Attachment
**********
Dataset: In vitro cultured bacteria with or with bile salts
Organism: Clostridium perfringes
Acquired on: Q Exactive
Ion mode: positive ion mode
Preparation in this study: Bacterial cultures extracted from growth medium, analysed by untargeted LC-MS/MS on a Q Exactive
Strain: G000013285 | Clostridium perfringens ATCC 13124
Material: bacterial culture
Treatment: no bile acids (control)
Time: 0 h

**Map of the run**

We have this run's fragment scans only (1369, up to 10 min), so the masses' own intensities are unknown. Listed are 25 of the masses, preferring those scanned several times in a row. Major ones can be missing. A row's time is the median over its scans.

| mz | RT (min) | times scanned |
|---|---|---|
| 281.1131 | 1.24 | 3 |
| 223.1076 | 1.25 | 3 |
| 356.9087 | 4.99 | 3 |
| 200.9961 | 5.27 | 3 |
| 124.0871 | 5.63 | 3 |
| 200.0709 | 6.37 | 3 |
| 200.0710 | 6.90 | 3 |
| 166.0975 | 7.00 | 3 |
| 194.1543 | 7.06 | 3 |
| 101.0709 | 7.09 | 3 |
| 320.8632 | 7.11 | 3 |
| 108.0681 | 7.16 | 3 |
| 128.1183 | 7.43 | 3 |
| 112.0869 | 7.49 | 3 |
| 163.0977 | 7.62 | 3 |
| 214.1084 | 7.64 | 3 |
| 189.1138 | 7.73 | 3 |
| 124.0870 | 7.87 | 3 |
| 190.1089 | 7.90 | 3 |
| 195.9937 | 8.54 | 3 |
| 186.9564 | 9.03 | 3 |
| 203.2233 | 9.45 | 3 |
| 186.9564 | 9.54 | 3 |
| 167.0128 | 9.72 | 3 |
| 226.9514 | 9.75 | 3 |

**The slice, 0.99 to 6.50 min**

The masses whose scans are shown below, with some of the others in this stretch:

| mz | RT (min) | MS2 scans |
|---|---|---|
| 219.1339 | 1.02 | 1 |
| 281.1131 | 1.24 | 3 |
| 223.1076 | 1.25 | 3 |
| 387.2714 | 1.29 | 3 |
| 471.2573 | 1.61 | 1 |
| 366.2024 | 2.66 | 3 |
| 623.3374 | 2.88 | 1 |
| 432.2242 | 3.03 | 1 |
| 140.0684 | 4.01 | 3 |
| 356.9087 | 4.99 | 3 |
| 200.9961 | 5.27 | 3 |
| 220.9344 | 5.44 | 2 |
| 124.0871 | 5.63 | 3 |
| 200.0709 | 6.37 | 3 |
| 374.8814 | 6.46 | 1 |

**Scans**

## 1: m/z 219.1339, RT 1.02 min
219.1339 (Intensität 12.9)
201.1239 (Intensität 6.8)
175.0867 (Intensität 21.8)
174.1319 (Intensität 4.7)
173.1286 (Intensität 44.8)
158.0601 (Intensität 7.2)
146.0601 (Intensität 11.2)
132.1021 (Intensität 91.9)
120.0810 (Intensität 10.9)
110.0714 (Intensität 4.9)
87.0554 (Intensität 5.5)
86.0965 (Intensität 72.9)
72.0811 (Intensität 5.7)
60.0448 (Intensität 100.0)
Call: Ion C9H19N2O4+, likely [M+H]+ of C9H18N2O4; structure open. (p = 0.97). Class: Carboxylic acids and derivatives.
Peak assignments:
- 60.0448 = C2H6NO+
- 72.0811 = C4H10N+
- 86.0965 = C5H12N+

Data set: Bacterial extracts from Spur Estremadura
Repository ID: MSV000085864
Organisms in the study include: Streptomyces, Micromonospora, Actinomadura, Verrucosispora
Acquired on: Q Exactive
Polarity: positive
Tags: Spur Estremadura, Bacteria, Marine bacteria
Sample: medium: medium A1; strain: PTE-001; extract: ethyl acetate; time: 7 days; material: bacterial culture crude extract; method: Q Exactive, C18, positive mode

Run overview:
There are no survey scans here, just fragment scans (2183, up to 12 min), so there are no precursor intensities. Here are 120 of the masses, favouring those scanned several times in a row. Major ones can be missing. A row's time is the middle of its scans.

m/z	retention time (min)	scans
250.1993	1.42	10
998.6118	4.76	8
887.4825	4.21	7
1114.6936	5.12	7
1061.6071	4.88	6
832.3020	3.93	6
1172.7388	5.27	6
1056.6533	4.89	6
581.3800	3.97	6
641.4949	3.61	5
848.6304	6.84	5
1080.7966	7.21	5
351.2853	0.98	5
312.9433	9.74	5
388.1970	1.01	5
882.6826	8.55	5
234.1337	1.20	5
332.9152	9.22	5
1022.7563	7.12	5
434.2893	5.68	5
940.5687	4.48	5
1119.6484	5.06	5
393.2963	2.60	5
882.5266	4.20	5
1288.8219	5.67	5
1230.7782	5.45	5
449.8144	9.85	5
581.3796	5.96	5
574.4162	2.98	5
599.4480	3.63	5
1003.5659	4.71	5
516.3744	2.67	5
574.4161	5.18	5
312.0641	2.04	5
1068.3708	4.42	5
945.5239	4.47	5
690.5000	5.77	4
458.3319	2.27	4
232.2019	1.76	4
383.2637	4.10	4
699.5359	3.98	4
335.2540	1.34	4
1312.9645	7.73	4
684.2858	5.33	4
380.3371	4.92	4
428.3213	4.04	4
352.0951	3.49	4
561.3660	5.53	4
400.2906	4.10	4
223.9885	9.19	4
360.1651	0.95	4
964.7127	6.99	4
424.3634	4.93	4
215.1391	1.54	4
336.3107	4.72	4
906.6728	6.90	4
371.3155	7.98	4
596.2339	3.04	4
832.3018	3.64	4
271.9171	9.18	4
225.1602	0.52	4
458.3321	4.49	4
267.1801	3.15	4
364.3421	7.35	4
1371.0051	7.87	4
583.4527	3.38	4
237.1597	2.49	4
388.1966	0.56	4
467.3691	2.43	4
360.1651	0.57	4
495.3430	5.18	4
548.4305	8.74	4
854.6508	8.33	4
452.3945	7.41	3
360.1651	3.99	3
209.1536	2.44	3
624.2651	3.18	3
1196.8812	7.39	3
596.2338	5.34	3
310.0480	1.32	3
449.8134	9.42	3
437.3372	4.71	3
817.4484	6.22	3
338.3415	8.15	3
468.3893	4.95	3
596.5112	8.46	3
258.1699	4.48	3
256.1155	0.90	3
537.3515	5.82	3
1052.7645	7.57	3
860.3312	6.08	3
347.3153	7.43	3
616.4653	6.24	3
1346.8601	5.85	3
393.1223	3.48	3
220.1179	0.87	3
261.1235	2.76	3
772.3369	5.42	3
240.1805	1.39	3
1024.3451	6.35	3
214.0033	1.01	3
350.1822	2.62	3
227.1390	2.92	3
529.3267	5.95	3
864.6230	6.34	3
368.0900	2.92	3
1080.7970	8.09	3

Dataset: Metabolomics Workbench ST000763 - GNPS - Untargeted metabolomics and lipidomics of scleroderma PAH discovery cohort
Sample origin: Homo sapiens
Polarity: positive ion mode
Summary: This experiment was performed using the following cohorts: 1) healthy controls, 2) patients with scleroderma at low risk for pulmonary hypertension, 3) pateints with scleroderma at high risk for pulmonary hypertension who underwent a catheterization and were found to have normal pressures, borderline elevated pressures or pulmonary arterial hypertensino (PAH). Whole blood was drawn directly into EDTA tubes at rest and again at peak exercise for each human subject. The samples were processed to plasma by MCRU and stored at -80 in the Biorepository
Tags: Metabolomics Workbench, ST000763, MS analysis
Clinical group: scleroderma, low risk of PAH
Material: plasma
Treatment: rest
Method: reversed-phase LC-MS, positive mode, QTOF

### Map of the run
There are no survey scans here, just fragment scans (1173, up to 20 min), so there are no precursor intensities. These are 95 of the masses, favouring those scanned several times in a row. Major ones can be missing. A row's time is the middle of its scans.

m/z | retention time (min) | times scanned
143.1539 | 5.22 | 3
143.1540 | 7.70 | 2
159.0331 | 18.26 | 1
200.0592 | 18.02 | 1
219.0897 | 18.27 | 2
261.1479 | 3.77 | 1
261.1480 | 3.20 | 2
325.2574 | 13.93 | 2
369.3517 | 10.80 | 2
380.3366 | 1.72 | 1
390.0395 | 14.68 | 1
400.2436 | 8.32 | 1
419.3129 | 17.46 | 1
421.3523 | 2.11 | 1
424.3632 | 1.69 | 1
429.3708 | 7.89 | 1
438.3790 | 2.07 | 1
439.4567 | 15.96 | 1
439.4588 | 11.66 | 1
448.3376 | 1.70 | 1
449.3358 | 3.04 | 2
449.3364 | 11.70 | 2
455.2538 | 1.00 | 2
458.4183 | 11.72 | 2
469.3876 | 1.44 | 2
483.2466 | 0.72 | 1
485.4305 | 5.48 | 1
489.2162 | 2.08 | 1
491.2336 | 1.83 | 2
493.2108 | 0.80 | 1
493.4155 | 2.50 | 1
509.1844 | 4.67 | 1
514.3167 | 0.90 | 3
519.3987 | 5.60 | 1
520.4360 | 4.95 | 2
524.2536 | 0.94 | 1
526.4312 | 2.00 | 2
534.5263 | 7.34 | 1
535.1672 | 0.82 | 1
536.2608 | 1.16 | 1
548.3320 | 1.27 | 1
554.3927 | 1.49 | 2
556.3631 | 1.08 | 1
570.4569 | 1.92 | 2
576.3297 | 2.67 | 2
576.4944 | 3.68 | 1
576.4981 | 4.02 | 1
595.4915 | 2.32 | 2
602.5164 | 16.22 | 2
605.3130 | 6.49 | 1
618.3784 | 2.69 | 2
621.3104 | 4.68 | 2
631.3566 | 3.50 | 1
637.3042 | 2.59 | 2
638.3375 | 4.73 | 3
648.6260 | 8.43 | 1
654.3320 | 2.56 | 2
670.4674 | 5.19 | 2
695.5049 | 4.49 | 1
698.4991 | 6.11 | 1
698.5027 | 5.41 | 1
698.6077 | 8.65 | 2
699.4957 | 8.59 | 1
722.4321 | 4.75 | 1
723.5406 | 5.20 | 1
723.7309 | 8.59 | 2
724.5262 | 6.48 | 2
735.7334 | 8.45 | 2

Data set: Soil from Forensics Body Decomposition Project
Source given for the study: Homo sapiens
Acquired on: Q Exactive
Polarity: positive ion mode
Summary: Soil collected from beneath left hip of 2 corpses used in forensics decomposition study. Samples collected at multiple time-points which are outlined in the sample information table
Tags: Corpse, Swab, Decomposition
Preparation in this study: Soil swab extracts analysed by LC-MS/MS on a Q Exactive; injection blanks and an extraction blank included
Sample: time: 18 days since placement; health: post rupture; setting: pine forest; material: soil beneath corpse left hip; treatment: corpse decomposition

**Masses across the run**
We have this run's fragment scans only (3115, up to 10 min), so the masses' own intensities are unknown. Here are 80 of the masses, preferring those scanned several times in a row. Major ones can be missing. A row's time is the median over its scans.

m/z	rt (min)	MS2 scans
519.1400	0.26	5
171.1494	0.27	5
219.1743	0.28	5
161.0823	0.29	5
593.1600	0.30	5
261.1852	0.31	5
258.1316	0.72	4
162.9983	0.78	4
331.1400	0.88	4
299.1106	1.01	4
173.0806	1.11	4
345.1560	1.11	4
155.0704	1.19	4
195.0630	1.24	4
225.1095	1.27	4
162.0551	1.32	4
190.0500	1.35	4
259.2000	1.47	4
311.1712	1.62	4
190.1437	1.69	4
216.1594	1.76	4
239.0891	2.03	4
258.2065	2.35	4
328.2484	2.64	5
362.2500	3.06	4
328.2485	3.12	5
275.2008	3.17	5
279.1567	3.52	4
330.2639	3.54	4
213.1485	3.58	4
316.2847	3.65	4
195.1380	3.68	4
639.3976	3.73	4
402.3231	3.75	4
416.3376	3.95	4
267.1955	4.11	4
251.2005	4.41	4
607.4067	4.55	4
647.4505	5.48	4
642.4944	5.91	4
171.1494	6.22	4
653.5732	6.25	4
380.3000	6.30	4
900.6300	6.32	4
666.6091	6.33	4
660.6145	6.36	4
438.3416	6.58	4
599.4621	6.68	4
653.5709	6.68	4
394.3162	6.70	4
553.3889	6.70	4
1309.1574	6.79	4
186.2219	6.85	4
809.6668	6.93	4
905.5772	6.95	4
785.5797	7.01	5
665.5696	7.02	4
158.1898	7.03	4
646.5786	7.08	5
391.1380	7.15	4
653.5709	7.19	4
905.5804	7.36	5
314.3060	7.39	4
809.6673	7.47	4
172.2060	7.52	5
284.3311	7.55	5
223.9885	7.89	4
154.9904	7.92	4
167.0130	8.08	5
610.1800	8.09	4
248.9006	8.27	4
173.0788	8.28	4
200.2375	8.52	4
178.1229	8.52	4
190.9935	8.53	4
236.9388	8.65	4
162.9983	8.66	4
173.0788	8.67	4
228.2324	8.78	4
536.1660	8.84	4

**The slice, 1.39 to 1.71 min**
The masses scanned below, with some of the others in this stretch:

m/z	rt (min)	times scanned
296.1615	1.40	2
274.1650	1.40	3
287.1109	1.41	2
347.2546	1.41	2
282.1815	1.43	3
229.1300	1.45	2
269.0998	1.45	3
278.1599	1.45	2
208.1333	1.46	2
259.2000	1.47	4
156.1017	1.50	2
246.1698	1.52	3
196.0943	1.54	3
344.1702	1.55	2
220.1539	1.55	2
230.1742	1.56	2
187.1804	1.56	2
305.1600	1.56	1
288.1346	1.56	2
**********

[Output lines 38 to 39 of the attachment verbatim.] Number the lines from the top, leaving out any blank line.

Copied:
| 226.9514 | 9.75 | 3 |

**The slice, 0.99 to 6.50 min**